Jack Ryan: Shadow Recruit (Paramount)
Rated PG-13 for sequences of violence and intense action, and brief strong language.
Starring Chris Pine, Keira Knightley, Kevin Costner, Kenneth Branagh, Lenn Kudrjawizki, Alec Utgoff, Peter Andersson, Elena Velikanova, Nonso Anozie, Seth Ayott, Teddy Hefferman, Colm Feore, Gemma Chan.
Written by Adam Cozad and David Koepp, based on characters created by Tom Clancy.
Directed by Kenneth Branagh.
If you ask most spies (should you actually know one), they’d tell you their jobs are nothing like the countless novels published about their profession, not to mention the accompanying movie adaptations. I have known a few folks who specialize in espionage (I could mention them, but I’d have to kill you), and they never mentioned anything about jumping out of cars, taking down assassins in hotel rooms, or going on high-speed chases through the streets of Moscow. They did mention long, tedious hours of going over data, making phone calls and monitoring news media – but that doesn't make a very exciting spy novel, does it? One of the most prolific and successful spy novelists of the past 30 years is the late Tom Clancy, may he rest in peace. Even since his death 4 months ago, Paramount has found a way to keep his characters alive through the release of Jack Ryan: Shadow Recruit.
Over the years, a handful of handsome fellow have played Clancy’s hero Jack Ryan, including Alec Baldwin (The Hunt for Red October), Harrison Ford (Patriot Games, Clear and Present Danger) and Ben Affleck (The Sum of All Fears). As time passes, so do the settings for the Jack Ryan films. This time, Jack Ryan’s story takes place in present day and he’s played by Chris Pine (Star Trek). The story begins 12 years earlier as Ryan joins the Marines in the wake of 9/11. When his helicopter is shot down over Afghanistan, he rehabs back home and meets a beautiful medical student named Cathy (Keira Knightley) and is recruited to join the CIA by Thomas Harper (Kevin Costner).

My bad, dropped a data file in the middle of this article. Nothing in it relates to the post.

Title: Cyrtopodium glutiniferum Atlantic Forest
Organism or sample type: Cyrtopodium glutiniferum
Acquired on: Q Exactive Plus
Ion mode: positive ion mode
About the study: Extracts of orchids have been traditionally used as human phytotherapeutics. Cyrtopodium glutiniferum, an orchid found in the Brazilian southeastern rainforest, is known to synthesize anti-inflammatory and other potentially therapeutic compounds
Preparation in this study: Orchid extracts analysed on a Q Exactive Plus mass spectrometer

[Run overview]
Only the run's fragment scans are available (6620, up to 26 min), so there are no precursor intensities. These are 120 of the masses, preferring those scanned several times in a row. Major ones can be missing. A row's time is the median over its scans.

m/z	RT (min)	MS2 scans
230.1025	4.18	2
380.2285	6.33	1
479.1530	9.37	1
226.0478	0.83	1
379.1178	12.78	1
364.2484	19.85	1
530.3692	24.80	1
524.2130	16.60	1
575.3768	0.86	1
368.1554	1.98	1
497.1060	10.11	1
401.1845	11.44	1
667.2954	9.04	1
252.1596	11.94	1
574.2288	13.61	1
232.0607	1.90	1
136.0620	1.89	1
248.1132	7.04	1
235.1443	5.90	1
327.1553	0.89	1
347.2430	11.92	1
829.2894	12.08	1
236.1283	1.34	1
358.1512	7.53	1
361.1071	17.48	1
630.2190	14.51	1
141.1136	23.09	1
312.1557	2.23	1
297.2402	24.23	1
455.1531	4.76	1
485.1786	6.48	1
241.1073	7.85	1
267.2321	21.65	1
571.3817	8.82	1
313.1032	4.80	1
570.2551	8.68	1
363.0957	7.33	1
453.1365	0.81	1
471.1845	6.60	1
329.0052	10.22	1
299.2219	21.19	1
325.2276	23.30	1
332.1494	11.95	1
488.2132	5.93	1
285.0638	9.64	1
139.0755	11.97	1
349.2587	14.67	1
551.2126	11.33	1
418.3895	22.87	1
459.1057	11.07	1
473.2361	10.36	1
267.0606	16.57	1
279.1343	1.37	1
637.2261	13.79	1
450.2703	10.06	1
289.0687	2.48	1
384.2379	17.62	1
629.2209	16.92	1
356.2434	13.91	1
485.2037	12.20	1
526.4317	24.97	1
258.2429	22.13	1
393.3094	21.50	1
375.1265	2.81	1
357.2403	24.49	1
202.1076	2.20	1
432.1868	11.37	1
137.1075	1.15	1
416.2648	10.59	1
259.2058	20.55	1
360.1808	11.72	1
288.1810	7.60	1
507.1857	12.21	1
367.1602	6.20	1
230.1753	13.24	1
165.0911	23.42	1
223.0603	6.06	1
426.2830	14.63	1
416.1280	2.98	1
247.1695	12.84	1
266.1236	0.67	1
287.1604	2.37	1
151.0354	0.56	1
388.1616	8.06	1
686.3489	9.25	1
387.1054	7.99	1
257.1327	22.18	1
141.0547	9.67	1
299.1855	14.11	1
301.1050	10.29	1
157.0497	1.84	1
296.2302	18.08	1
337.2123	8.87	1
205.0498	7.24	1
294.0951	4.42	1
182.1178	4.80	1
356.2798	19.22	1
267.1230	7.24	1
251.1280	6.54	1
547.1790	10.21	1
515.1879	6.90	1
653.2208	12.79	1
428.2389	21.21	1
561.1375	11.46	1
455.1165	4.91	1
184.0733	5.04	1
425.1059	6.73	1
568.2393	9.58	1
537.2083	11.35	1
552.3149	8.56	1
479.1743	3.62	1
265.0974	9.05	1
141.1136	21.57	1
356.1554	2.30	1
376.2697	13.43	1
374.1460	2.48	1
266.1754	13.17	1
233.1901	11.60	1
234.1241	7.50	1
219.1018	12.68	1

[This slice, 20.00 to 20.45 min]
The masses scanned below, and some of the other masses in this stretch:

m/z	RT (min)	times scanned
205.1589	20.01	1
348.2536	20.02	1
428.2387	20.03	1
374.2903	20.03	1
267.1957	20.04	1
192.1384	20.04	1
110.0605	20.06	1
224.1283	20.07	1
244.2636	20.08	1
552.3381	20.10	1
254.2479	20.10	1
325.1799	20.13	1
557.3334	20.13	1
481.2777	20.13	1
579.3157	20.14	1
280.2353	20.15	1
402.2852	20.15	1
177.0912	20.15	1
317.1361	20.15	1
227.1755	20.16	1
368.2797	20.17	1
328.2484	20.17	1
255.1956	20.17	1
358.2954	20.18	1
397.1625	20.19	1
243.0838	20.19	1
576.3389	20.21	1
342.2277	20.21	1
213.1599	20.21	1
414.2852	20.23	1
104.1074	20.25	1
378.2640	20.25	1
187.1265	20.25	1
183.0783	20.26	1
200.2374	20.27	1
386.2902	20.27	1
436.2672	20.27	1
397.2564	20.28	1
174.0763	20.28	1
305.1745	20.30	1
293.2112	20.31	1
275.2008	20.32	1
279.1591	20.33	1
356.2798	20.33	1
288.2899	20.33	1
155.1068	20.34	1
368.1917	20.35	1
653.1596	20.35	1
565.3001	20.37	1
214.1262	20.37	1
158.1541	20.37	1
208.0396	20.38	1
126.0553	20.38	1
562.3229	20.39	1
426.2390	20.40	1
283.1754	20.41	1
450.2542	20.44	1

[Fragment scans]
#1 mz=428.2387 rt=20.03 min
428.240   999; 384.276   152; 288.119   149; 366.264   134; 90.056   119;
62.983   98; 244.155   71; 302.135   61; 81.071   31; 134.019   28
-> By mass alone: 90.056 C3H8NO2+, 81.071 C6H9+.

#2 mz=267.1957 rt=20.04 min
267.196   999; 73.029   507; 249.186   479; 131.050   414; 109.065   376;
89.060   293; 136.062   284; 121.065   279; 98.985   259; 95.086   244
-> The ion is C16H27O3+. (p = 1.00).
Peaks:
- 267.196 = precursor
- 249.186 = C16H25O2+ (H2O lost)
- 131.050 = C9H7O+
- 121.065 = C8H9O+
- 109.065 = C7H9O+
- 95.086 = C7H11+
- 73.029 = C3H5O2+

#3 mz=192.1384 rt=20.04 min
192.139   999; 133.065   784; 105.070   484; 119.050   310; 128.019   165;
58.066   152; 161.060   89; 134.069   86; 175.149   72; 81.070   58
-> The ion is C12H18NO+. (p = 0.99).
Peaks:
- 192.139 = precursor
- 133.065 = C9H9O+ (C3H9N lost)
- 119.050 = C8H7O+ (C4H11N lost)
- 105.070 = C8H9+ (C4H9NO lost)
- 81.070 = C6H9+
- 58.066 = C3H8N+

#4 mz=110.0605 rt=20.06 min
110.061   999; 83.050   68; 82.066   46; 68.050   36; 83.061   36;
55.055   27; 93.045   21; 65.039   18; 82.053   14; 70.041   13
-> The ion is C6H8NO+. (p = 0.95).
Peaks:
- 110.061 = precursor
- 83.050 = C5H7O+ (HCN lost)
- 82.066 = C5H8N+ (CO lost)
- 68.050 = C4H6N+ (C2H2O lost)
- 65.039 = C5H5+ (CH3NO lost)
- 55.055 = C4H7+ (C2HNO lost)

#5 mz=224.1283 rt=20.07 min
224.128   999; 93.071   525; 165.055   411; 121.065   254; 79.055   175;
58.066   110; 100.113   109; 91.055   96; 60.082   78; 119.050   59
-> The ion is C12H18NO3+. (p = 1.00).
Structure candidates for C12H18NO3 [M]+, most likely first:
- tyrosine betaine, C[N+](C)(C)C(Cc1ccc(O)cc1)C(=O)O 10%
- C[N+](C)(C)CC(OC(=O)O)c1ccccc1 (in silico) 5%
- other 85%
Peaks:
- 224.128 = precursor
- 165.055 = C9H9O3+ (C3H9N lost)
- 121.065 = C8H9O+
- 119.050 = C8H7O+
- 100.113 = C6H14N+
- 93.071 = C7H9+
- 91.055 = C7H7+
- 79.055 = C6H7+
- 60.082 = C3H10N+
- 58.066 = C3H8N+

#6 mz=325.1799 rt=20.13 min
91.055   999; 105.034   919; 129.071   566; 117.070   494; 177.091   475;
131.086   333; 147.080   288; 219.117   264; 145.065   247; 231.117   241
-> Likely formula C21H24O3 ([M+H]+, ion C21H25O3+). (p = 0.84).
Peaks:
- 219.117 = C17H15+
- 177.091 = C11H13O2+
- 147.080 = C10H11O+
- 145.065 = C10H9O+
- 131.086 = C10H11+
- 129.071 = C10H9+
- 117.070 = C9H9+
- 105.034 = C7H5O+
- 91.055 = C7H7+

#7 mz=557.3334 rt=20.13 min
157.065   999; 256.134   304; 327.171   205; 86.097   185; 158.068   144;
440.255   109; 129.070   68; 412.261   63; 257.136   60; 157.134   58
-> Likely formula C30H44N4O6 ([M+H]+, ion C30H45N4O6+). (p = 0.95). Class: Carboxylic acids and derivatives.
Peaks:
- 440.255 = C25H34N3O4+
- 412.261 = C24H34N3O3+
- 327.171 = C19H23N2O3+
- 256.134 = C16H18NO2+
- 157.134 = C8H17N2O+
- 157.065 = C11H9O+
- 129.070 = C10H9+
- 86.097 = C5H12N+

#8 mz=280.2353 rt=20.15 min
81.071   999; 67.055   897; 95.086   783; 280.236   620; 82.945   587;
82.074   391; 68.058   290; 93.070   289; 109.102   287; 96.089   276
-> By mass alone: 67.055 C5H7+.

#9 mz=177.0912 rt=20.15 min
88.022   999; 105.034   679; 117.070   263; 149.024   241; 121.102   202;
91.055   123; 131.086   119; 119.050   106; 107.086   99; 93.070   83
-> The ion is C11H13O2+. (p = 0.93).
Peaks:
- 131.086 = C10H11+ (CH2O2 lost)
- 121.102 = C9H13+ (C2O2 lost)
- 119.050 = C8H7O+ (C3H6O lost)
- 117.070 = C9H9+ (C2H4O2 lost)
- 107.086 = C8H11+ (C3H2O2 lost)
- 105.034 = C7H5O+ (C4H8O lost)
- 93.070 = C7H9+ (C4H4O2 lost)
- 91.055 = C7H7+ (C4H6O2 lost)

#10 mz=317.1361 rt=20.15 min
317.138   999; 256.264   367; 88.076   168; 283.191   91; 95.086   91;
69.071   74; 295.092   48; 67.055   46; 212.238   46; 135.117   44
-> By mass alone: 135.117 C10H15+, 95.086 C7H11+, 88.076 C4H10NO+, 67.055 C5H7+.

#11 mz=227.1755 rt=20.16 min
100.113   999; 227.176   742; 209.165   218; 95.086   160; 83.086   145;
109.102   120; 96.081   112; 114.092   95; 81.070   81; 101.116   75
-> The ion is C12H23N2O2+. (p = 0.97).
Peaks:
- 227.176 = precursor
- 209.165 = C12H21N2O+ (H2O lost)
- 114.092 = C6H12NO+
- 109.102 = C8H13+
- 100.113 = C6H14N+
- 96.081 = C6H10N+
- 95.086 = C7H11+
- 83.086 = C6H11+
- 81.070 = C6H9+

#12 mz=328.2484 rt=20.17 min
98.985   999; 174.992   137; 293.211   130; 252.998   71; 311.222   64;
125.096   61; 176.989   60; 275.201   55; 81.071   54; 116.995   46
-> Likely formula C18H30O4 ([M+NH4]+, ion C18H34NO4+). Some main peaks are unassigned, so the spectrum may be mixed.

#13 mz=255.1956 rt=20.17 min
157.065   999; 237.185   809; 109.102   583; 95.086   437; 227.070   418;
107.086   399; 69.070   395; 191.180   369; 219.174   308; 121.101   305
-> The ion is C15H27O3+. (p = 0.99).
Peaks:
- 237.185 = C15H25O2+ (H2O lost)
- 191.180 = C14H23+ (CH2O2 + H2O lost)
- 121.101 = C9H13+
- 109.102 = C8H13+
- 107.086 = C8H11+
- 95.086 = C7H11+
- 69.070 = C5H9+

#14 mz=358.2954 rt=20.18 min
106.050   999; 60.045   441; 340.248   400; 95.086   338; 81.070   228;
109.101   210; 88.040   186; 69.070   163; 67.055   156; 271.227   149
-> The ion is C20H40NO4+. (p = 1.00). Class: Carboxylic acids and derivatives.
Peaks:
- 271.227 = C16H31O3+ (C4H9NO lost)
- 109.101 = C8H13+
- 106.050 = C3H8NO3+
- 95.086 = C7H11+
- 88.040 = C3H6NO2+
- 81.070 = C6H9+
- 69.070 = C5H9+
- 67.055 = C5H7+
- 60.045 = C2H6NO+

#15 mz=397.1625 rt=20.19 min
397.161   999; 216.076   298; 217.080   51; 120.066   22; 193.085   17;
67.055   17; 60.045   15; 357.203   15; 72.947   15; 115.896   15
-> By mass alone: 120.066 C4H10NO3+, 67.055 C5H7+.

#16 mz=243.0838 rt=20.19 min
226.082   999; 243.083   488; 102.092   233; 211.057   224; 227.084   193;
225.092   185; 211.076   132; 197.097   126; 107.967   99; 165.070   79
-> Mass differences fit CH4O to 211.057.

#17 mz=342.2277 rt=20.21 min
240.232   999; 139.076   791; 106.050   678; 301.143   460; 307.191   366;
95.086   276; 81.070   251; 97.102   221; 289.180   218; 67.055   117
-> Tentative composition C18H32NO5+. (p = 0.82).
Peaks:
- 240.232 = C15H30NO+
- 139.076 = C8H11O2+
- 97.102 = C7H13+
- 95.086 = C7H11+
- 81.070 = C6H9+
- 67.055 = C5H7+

Flashing forward more than a decade, Ryan is working undercover on Wall Street, keeping track of some shady Russian investors, while living with Cathy. When the CIA learns the Russians might be planning a hostile takeover of the US economy, Harper sends Ryan to Russia. On arrival, Jack discovers he’s a target of Viktor Cherevin (Kenneth Branagh, who also directs the film), the ruthless head of the company behind the plot, which also includes plans to bomb Wall Street. Suspecting Jack may be having an affair, Cathy shows up unexpectedly in his hotel room, forcing Harper to use her in a plan to distract Cherevin while Jack does his “spy” thing.
Things go south fast as Jack must race to save Cathy and the world from the evil Russians.
Jack Ryan: Shadow Recruit is not a bad film, but it’s not a very clever story, either. There are several moments of tense drama and action, along with an above-average script. The action in the movie is less cerebral stuff, relying on grit and determination. I call it the “Bourne-ification” of Jack Ryan; keeping the intelligence out while focusing on the raw will to survive.
Pine does a great job as an action hero and leading man, while Knightley provides a lot of class and charm (even though her American accent occasionally slips) and Costner is serviceable as the clandestine boss behind Jack’s brilliance.
While giving credence to the fact that Jack Ryan: Shadow Recruit is a spy movie, one must recognize the numerous cinematic liberties taken to keep the audience from dozing off by witnessing the tedious reality of espionage. For instance, most of the complicated “evil Russian plot” is explained during a 2-minute scene set on the flight back from Russia to the US. Major story holes are filled by rapid-fire dialogue between Ryan, Harper and a sizeable team of CIA analysts who are able to unravel the complicated yarn with a few clicks of a mouse. It’s all too convenient, like a chase scene in which a natural motorcycle ramp appears – just in time to make the jump that saves our hero.
In other words, Jack Ryan: Shadow Recruit doesn't require a lot of thinking – but that doesn't mean you can’t have a little fun by switching off the brain and taking in a little action.